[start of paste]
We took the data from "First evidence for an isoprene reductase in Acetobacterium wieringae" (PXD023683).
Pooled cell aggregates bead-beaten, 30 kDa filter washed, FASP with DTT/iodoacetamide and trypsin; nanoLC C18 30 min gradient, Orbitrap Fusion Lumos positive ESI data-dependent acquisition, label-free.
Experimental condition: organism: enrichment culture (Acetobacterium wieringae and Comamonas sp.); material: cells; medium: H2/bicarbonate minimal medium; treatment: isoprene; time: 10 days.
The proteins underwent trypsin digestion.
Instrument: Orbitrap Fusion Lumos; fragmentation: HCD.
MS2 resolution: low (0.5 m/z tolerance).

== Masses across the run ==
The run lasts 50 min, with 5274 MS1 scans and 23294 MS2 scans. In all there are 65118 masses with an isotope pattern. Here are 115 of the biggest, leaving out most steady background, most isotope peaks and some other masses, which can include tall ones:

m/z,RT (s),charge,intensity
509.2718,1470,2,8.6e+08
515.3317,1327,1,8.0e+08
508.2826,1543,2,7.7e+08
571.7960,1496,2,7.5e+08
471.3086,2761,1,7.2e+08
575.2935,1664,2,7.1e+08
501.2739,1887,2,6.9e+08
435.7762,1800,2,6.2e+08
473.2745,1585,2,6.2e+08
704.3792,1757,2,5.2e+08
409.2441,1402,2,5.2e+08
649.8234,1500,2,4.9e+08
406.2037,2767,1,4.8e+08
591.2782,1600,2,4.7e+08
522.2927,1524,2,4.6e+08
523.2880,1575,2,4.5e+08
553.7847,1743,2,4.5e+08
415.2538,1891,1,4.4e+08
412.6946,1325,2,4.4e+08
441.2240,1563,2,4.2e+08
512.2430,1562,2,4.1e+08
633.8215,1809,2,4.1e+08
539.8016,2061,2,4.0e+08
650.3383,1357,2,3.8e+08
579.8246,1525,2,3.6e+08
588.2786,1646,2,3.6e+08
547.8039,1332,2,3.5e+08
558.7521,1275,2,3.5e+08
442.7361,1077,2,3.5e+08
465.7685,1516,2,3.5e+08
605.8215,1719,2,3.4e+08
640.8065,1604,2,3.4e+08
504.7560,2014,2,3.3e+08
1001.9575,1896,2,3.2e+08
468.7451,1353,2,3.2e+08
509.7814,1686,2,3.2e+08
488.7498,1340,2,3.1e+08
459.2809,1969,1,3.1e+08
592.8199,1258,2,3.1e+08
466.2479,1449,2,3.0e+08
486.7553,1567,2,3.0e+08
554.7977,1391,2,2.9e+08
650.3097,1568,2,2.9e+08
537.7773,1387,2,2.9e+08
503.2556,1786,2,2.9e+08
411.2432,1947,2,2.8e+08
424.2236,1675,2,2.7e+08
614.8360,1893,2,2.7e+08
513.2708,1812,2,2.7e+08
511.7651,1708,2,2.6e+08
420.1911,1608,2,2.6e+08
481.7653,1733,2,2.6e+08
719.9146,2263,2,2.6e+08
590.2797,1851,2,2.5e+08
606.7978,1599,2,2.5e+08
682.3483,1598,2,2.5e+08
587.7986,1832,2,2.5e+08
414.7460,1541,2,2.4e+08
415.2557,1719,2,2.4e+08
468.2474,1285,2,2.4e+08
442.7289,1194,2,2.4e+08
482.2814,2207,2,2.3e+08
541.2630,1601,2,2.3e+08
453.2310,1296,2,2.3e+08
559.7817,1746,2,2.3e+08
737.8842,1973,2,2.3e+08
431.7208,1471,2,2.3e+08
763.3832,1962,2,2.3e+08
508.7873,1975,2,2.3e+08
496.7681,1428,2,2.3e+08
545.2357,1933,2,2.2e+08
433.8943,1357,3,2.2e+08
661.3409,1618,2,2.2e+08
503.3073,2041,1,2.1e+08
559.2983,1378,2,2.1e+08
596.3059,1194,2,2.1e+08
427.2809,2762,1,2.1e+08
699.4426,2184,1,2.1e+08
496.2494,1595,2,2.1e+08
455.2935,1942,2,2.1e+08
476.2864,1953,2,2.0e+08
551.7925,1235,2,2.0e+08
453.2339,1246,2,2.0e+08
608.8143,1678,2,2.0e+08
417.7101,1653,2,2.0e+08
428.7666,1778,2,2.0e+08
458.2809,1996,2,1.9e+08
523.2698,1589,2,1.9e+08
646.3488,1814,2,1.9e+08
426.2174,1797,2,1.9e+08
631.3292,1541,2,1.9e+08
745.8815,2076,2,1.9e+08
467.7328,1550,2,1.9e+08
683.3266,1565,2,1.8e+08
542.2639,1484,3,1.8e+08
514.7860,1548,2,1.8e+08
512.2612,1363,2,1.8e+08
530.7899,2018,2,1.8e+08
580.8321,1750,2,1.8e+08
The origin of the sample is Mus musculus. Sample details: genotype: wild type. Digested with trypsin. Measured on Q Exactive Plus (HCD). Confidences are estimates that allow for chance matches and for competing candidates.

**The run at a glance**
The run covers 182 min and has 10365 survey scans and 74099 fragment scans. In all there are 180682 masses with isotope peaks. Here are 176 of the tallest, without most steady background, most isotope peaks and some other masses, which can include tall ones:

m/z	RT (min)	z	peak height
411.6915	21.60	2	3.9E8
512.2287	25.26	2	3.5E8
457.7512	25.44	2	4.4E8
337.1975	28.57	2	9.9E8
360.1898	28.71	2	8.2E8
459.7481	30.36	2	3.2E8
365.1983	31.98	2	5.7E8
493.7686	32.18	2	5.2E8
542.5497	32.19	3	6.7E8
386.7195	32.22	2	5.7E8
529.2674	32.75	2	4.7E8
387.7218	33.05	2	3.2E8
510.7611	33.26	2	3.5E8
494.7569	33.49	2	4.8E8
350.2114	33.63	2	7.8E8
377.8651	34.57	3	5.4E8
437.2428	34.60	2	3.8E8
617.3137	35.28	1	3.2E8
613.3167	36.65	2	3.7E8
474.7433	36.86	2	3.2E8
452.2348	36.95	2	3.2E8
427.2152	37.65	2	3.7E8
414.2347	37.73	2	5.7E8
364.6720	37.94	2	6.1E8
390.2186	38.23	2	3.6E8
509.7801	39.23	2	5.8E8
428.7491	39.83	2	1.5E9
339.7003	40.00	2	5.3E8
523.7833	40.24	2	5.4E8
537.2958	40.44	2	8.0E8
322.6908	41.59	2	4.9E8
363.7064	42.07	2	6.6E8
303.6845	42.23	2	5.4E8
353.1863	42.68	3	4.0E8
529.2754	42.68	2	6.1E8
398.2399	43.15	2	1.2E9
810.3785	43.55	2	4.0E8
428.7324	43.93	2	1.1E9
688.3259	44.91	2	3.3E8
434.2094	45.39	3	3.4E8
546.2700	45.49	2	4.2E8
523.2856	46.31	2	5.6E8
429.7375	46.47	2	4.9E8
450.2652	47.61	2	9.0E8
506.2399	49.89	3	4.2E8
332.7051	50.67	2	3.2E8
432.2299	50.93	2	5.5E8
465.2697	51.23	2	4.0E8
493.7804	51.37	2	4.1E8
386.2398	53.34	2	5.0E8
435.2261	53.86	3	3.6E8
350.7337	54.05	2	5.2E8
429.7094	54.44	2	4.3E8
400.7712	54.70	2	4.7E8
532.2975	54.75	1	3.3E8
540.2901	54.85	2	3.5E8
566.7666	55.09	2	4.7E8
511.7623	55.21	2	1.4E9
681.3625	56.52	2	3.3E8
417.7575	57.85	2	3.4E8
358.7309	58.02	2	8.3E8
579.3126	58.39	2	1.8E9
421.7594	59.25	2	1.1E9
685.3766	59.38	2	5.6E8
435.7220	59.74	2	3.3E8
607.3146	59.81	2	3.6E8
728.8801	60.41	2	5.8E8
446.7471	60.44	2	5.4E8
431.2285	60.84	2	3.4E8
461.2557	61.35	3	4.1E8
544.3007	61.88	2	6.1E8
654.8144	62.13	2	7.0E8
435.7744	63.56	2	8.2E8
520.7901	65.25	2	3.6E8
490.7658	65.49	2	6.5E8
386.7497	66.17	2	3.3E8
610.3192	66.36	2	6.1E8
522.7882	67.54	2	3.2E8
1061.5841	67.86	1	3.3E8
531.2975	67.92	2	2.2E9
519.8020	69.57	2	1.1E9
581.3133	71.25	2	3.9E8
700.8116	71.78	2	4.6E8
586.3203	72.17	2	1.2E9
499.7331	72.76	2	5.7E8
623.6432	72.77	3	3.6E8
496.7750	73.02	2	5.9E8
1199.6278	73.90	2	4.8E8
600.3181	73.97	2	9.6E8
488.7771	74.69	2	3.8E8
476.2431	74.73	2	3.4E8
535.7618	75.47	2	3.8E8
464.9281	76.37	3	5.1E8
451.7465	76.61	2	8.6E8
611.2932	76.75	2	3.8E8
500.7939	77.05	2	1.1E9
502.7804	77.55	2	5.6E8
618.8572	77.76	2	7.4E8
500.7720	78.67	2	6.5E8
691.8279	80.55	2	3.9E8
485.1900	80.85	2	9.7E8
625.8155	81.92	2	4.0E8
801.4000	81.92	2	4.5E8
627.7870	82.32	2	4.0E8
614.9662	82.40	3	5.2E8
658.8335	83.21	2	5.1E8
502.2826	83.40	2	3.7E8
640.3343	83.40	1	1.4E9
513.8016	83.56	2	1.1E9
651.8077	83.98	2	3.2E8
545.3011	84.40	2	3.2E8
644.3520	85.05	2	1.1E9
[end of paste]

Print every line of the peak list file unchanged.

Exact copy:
We took the data from "First evidence for an isoprene reductase in Acetobacterium wieringae" (PXD023683).
Pooled cell aggregates bead-beaten, 30 kDa filter washed, FASP with DTT/iodoacetamide and trypsin; nanoLC C18 30 min gradient, Orbitrap Fusion Lumos positive ESI data-dependent acquisition, label-free.
Experimental condition: organism: enrichment culture (Acetobacterium wieringae and Comamonas sp.); material: cells; medium: H2/bicarbonate minimal medium; treatment: isoprene; time: 10 days.
The proteins underwent trypsin digestion.
Instrument: Orbitrap Fusion Lumos; fragmentation: HCD.
MS2 resolution: low (0.5 m/z tolerance).

== Masses across the run ==
The run lasts 50 min, with 5274 MS1 scans and 23294 MS2 scans. In all there are 65118 masses with an isotope pattern. Here are 115 of the biggest, leaving out most steady background, most isotope peaks and some other masses, which can include tall ones:

m/z,RT (s),charge,intensity
509.2718,1470,2,8.6e+08
515.3317,1327,1,8.0e+08
508.2826,1543,2,7.7e+08
571.7960,1496,2,7.5e+08
471.3086,2761,1,7.2e+08
575.2935,1664,2,7.1e+08
501.2739,1887,2,6.9e+08
435.7762,1800,2,6.2e+08
473.2745,1585,2,6.2e+08
704.3792,1757,2,5.2e+08
409.2441,1402,2,5.2e+08
649.8234,1500,2,4.9e+08
406.2037,2767,1,4.8e+08
591.2782,1600,2,4.7e+08
522.2927,1524,2,4.6e+08
523.2880,1575,2,4.5e+08
553.7847,1743,2,4.5e+08
415.2538,1891,1,4.4e+08
412.6946,1325,2,4.4e+08
441.2240,1563,2,4.2e+08
512.2430,1562,2,4.1e+08
633.8215,1809,2,4.1e+08
539.8016,2061,2,4.0e+08
650.3383,1357,2,3.8e+08
579.8246,1525,2,3.6e+08
588.2786,1646,2,3.6e+08
547.8039,1332,2,3.5e+08
558.7521,1275,2,3.5e+08
442.7361,1077,2,3.5e+08
465.7685,1516,2,3.5e+08
605.8215,1719,2,3.4e+08
640.8065,1604,2,3.4e+08
504.7560,2014,2,3.3e+08
1001.9575,1896,2,3.2e+08
468.7451,1353,2,3.2e+08
509.7814,1686,2,3.2e+08
488.7498,1340,2,3.1e+08
459.2809,1969,1,3.1e+08
592.8199,1258,2,3.1e+08
466.2479,1449,2,3.0e+08
486.7553,1567,2,3.0e+08
554.7977,1391,2,2.9e+08
650.3097,1568,2,2.9e+08
537.7773,1387,2,2.9e+08
503.2556,1786,2,2.9e+08
411.2432,1947,2,2.8e+08
424.2236,1675,2,2.7e+08
614.8360,1893,2,2.7e+08
513.2708,1812,2,2.7e+08
511.7651,1708,2,2.6e+08
420.1911,1608,2,2.6e+08
481.7653,1733,2,2.6e+08
719.9146,2263,2,2.6e+08
590.2797,1851,2,2.5e+08
606.7978,1599,2,2.5e+08
682.3483,1598,2,2.5e+08
587.7986,1832,2,2.5e+08
414.7460,1541,2,2.4e+08
415.2557,1719,2,2.4e+08
468.2474,1285,2,2.4e+08
442.7289,1194,2,2.4e+08
482.2814,2207,2,2.3e+08
541.2630,1601,2,2.3e+08
453.2310,1296,2,2.3e+08
559.7817,1746,2,2.3e+08
737.8842,1973,2,2.3e+08
431.7208,1471,2,2.3e+08
763.3832,1962,2,2.3e+08
508.7873,1975,2,2.3e+08
496.7681,1428,2,2.3e+08
545.2357,1933,2,2.2e+08
433.8943,1357,3,2.2e+08
661.3409,1618,2,2.2e+08
503.3073,2041,1,2.1e+08
559.2983,1378,2,2.1e+08
596.3059,1194,2,2.1e+08
427.2809,2762,1,2.1e+08
699.4426,2184,1,2.1e+08
496.2494,1595,2,2.1e+08
455.2935,1942,2,2.1e+08
476.2864,1953,2,2.0e+08
551.7925,1235,2,2.0e+08
453.2339,1246,2,2.0e+08
608.8143,1678,2,2.0e+08
417.7101,1653,2,2.0e+08
428.7666,1778,2,2.0e+08
458.2809,1996,2,1.9e+08
523.2698,1589,2,1.9e+08
646.3488,1814,2,1.9e+08
426.2174,1797,2,1.9e+08
631.3292,1541,2,1.9e+08
745.8815,2076,2,1.9e+08
467.7328,1550,2,1.9e+08
683.3266,1565,2,1.8e+08
542.2639,1484,3,1.8e+08
514.7860,1548,2,1.8e+08
512.2612,1363,2,1.8e+08
530.7899,2018,2,1.8e+08
580.8321,1750,2,1.8e+08
The origin of the sample is Mus musculus. Sample details: genotype: wild type. Digested with trypsin. Measured on Q Exactive Plus (HCD). Confidences are estimates that allow for chance matches and for competing candidates.

**The run at a glance**
The run covers 182 min and has 10365 survey scans and 74099 fragment scans. In all there are 180682 masses with isotope peaks. Here are 176 of the tallest, without most steady background, most isotope peaks and some other masses, which can include tall ones:

m/z	RT (min)	z	peak height
411.6915	21.60	2	3.9E8
512.2287	25.26	2	3.5E8
457.7512	25.44	2	4.4E8
337.1975	28.57	2	9.9E8
360.1898	28.71	2	8.2E8
459.7481	30.36	2	3.2E8
365.1983	31.98	2	5.7E8
493.7686	32.18	2	5.2E8
542.5497	32.19	3	6.7E8
386.7195	32.22	2	5.7E8
529.2674	32.75	2	4.7E8
387.7218	33.05	2	3.2E8
510.7611	33.26	2	3.5E8
494.7569	33.49	2	4.8E8
350.2114	33.63	2	7.8E8
377.8651	34.57	3	5.4E8
437.2428	34.60	2	3.8E8
617.3137	35.28	1	3.2E8
613.3167	36.65	2	3.7E8
474.7433	36.86	2	3.2E8
452.2348	36.95	2	3.2E8
427.2152	37.65	2	3.7E8
414.2347	37.73	2	5.7E8
364.6720	37.94	2	6.1E8
390.2186	38.23	2	3.6E8
509.7801	39.23	2	5.8E8
428.7491	39.83	2	1.5E9
339.7003	40.00	2	5.3E8
523.7833	40.24	2	5.4E8
537.2958	40.44	2	8.0E8
322.6908	41.59	2	4.9E8
363.7064	42.07	2	6.6E8
303.6845	42.23	2	5.4E8
353.1863	42.68	3	4.0E8
529.2754	42.68	2	6.1E8
398.2399	43.15	2	1.2E9
810.3785	43.55	2	4.0E8
428.7324	43.93	2	1.1E9
688.3259	44.91	2	3.3E8
434.2094	45.39	3	3.4E8
546.2700	45.49	2	4.2E8
523.2856	46.31	2	5.6E8
429.7375	46.47	2	4.9E8
450.2652	47.61	2	9.0E8
506.2399	49.89	3	4.2E8
332.7051	50.67	2	3.2E8
432.2299	50.93	2	5.5E8
465.2697	51.23	2	4.0E8
493.7804	51.37	2	4.1E8
386.2398	53.34	2	5.0E8
435.2261	53.86	3	3.6E8
350.7337	54.05	2	5.2E8
429.7094	54.44	2	4.3E8
400.7712	54.70	2	4.7E8
532.2975	54.75	1	3.3E8
540.2901	54.85	2	3.5E8
566.7666	55.09	2	4.7E8
511.7623	55.21	2	1.4E9
681.3625	56.52	2	3.3E8
417.7575	57.85	2	3.4E8
358.7309	58.02	2	8.3E8
579.3126	58.39	2	1.8E9
421.7594	59.25	2	1.1E9
685.3766	59.38	2	5.6E8
435.7220	59.74	2	3.3E8
607.3146	59.81	2	3.6E8
728.8801	60.41	2	5.8E8
446.7471	60.44	2	5.4E8
431.2285	60.84	2	3.4E8
461.2557	61.35	3	4.1E8
544.3007	61.88	2	6.1E8
654.8144	62.13	2	7.0E8
435.7744	63.56	2	8.2E8
520.7901	65.25	2	3.6E8
490.7658	65.49	2	6.5E8
386.7497	66.17	2	3.3E8
610.3192	66.36	2	6.1E8
522.7882	67.54	2	3.2E8
1061.5841	67.86	1	3.3E8
531.2975	67.92	2	2.2E9
519.8020	69.57	2	1.1E9
581.3133	71.25	2	3.9E8
700.8116	71.78	2	4.6E8
586.3203	72.17	2	1.2E9
499.7331	72.76	2	5.7E8
623.6432	72.77	3	3.6E8
496.7750	73.02	2	5.9E8
1199.6278	73.90	2	4.8E8
600.3181	73.97	2	9.6E8
488.7771	74.69	2	3.8E8
476.2431	74.73	2	3.4E8
535.7618	75.47	2	3.8E8
464.9281	76.37	3	5.1E8
451.7465	76.61	2	8.6E8
611.2932	76.75	2	3.8E8
500.7939	77.05	2	1.1E9
502.7804	77.55	2	5.6E8
618.8572	77.76	2	7.4E8
500.7720	78.67	2	6.5E8
691.8279	80.55	2	3.9E8
485.1900	80.85	2	9.7E8
625.8155	81.92	2	4.0E8
801.4000	81.92	2	4.5E8
627.7870	82.32	2	4.0E8
614.9662	82.40	3	5.2E8
658.8335	83.21	2	5.1E8
502.2826	83.40	2	3.7E8
640.3343	83.40	1	1.4E9
513.8016	83.56	2	1.1E9
651.8077	83.98	2	3.2E8
545.3011	84.40	2	3.2E8
644.3520	85.05	2	1.1E9